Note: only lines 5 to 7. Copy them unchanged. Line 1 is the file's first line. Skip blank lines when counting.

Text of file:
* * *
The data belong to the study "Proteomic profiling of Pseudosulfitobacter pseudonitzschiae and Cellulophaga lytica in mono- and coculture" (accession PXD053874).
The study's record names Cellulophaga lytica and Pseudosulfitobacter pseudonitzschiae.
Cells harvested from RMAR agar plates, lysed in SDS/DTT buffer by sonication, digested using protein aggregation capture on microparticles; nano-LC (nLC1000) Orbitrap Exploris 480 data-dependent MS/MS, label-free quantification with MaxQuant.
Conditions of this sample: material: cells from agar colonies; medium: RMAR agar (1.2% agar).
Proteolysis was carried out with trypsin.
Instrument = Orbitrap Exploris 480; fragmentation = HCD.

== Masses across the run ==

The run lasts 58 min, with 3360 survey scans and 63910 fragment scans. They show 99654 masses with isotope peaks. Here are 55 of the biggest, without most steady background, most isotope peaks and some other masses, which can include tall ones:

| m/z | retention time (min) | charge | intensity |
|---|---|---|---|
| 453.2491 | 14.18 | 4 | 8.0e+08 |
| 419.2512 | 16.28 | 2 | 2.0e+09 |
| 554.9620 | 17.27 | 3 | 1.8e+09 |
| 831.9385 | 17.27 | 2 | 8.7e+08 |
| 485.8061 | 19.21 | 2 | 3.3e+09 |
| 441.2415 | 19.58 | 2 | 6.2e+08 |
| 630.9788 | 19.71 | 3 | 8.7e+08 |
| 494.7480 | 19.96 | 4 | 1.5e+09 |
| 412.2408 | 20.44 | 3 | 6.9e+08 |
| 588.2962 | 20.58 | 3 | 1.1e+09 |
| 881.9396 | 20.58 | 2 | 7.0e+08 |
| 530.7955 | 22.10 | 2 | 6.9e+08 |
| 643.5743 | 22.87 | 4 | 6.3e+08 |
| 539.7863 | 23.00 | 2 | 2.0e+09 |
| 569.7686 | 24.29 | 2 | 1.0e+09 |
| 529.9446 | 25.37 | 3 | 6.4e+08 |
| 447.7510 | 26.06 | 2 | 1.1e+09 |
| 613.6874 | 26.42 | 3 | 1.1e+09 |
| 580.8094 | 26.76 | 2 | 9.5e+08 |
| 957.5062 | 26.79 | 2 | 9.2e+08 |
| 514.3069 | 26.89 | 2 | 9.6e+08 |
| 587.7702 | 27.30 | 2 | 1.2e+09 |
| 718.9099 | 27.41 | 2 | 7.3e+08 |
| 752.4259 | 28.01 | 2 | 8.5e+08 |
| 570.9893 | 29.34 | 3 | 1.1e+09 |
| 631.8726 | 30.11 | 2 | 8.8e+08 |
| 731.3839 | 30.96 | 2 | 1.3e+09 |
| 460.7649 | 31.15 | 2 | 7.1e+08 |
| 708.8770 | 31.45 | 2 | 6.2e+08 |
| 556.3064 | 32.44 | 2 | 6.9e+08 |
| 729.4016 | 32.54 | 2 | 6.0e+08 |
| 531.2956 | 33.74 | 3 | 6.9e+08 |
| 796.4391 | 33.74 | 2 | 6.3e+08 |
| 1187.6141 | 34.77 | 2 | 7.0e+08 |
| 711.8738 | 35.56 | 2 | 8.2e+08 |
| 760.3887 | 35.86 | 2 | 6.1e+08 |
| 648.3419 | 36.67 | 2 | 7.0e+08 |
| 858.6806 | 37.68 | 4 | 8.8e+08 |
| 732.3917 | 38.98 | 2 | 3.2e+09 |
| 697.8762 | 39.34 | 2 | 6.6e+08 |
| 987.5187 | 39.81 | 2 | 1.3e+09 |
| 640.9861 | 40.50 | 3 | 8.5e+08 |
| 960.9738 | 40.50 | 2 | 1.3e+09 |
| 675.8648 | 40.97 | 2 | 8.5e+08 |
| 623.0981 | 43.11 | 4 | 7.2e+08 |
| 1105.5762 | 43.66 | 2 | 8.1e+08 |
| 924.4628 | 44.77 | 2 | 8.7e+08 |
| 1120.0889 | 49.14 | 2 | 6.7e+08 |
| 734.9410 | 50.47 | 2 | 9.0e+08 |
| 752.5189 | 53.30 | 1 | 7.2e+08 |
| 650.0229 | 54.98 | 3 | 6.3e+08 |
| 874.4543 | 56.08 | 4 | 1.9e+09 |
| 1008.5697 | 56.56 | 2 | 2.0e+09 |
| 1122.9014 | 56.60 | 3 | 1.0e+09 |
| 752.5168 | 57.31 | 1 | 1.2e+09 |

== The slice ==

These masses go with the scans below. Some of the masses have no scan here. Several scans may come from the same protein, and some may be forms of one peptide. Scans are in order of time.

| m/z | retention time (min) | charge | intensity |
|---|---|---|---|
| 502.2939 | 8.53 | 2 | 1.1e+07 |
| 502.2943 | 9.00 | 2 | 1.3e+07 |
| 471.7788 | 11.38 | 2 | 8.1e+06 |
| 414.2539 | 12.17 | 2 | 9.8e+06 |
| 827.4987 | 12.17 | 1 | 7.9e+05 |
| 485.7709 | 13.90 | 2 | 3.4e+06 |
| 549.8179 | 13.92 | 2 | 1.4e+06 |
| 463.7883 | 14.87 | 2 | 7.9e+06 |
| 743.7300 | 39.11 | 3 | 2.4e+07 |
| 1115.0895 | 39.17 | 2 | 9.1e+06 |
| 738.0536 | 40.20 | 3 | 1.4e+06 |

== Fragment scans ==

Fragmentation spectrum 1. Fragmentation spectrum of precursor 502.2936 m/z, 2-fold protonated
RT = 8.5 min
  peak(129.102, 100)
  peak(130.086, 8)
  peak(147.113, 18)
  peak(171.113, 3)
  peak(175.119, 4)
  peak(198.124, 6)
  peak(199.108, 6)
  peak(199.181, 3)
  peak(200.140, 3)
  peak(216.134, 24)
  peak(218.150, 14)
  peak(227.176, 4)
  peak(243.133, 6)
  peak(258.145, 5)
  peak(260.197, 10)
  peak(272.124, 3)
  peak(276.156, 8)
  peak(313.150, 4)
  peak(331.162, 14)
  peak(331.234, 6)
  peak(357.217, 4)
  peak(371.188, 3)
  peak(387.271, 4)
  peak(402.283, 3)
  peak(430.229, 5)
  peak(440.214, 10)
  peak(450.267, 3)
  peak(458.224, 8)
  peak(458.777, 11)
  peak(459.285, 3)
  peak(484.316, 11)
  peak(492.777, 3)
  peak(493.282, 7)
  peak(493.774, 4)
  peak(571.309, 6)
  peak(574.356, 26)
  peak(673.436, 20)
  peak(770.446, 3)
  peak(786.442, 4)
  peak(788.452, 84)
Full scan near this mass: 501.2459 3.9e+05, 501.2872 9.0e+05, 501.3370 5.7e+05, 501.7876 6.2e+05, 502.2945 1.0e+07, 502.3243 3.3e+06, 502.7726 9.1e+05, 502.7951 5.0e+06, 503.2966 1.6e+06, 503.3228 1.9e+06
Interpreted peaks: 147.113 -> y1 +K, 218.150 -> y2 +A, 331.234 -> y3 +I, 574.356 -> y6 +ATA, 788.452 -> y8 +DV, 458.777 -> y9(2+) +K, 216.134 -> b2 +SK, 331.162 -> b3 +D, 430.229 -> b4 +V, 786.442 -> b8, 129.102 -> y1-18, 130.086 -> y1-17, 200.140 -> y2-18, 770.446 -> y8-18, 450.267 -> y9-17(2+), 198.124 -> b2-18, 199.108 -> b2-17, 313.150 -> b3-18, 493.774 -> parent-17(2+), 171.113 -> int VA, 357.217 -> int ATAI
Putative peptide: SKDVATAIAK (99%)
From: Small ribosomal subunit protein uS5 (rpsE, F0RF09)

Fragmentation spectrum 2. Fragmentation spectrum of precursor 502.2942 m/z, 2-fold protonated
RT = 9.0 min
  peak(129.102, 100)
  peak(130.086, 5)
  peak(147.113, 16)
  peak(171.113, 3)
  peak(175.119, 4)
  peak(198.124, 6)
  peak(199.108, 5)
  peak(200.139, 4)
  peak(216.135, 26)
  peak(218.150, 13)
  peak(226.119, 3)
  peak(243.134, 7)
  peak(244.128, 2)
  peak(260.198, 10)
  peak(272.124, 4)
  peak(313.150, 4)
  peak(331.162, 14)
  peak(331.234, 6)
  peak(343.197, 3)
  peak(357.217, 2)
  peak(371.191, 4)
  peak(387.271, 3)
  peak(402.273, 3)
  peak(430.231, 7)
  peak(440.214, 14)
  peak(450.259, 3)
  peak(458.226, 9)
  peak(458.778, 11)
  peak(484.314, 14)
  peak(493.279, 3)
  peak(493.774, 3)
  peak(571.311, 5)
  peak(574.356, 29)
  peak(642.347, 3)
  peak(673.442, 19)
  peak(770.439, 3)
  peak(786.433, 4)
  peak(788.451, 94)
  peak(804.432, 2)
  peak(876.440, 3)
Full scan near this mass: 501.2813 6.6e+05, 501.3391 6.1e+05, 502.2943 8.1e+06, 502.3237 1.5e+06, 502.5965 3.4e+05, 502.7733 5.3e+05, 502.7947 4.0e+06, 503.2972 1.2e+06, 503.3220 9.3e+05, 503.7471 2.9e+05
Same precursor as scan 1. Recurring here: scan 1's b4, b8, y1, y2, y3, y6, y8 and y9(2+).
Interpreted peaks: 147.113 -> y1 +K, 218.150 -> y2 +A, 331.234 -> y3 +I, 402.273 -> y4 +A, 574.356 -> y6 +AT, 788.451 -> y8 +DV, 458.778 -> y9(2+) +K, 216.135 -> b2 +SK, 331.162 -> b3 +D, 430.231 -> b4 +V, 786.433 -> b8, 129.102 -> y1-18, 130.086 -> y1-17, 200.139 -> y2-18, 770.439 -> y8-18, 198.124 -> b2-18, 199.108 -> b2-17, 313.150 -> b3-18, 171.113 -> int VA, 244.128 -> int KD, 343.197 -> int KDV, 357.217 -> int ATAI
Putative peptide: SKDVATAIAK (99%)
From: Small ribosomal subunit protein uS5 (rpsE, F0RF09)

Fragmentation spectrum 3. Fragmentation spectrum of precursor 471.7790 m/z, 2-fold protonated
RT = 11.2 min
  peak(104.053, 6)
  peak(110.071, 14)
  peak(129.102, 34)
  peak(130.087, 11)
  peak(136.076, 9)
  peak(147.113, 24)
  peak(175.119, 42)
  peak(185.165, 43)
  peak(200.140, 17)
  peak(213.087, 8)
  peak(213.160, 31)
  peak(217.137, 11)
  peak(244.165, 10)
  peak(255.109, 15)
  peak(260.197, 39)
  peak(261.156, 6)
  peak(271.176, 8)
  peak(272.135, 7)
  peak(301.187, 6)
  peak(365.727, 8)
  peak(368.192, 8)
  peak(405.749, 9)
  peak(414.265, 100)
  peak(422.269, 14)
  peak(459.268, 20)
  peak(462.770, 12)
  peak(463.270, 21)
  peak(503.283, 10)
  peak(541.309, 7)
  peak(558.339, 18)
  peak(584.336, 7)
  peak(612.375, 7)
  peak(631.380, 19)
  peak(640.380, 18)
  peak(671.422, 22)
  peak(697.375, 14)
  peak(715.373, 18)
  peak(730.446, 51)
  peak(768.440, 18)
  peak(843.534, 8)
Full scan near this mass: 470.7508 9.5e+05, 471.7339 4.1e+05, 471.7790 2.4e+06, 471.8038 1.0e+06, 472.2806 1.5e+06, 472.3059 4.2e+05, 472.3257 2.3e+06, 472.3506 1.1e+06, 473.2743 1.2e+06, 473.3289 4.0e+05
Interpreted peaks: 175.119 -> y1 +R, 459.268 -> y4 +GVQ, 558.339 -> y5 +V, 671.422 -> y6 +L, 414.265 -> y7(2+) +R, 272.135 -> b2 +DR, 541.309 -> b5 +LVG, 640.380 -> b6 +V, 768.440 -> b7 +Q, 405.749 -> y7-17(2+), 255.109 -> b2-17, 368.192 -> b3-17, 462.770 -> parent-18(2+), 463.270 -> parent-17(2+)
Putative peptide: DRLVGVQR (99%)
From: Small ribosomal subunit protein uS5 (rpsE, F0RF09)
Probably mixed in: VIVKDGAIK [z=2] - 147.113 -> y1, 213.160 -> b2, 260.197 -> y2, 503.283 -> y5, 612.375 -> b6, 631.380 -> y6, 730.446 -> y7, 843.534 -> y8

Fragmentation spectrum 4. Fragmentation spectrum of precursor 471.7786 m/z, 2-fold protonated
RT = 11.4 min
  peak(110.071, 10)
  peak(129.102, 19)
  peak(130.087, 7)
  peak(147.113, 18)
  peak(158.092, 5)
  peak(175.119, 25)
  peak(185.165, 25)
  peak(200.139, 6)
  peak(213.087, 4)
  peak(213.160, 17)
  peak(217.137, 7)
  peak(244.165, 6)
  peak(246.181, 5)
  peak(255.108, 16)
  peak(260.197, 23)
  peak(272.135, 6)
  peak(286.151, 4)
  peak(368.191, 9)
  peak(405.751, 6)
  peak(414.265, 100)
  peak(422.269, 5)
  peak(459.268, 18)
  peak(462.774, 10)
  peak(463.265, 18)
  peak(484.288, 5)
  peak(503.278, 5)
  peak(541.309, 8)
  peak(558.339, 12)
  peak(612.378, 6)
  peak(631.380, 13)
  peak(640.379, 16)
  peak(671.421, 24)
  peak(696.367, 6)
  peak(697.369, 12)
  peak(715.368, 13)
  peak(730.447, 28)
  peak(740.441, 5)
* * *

Proteolysis was carried out with trypsin.
Instrument = Orbitrap Exploris 480; fragmentation = HCD.

== Masses across the run ==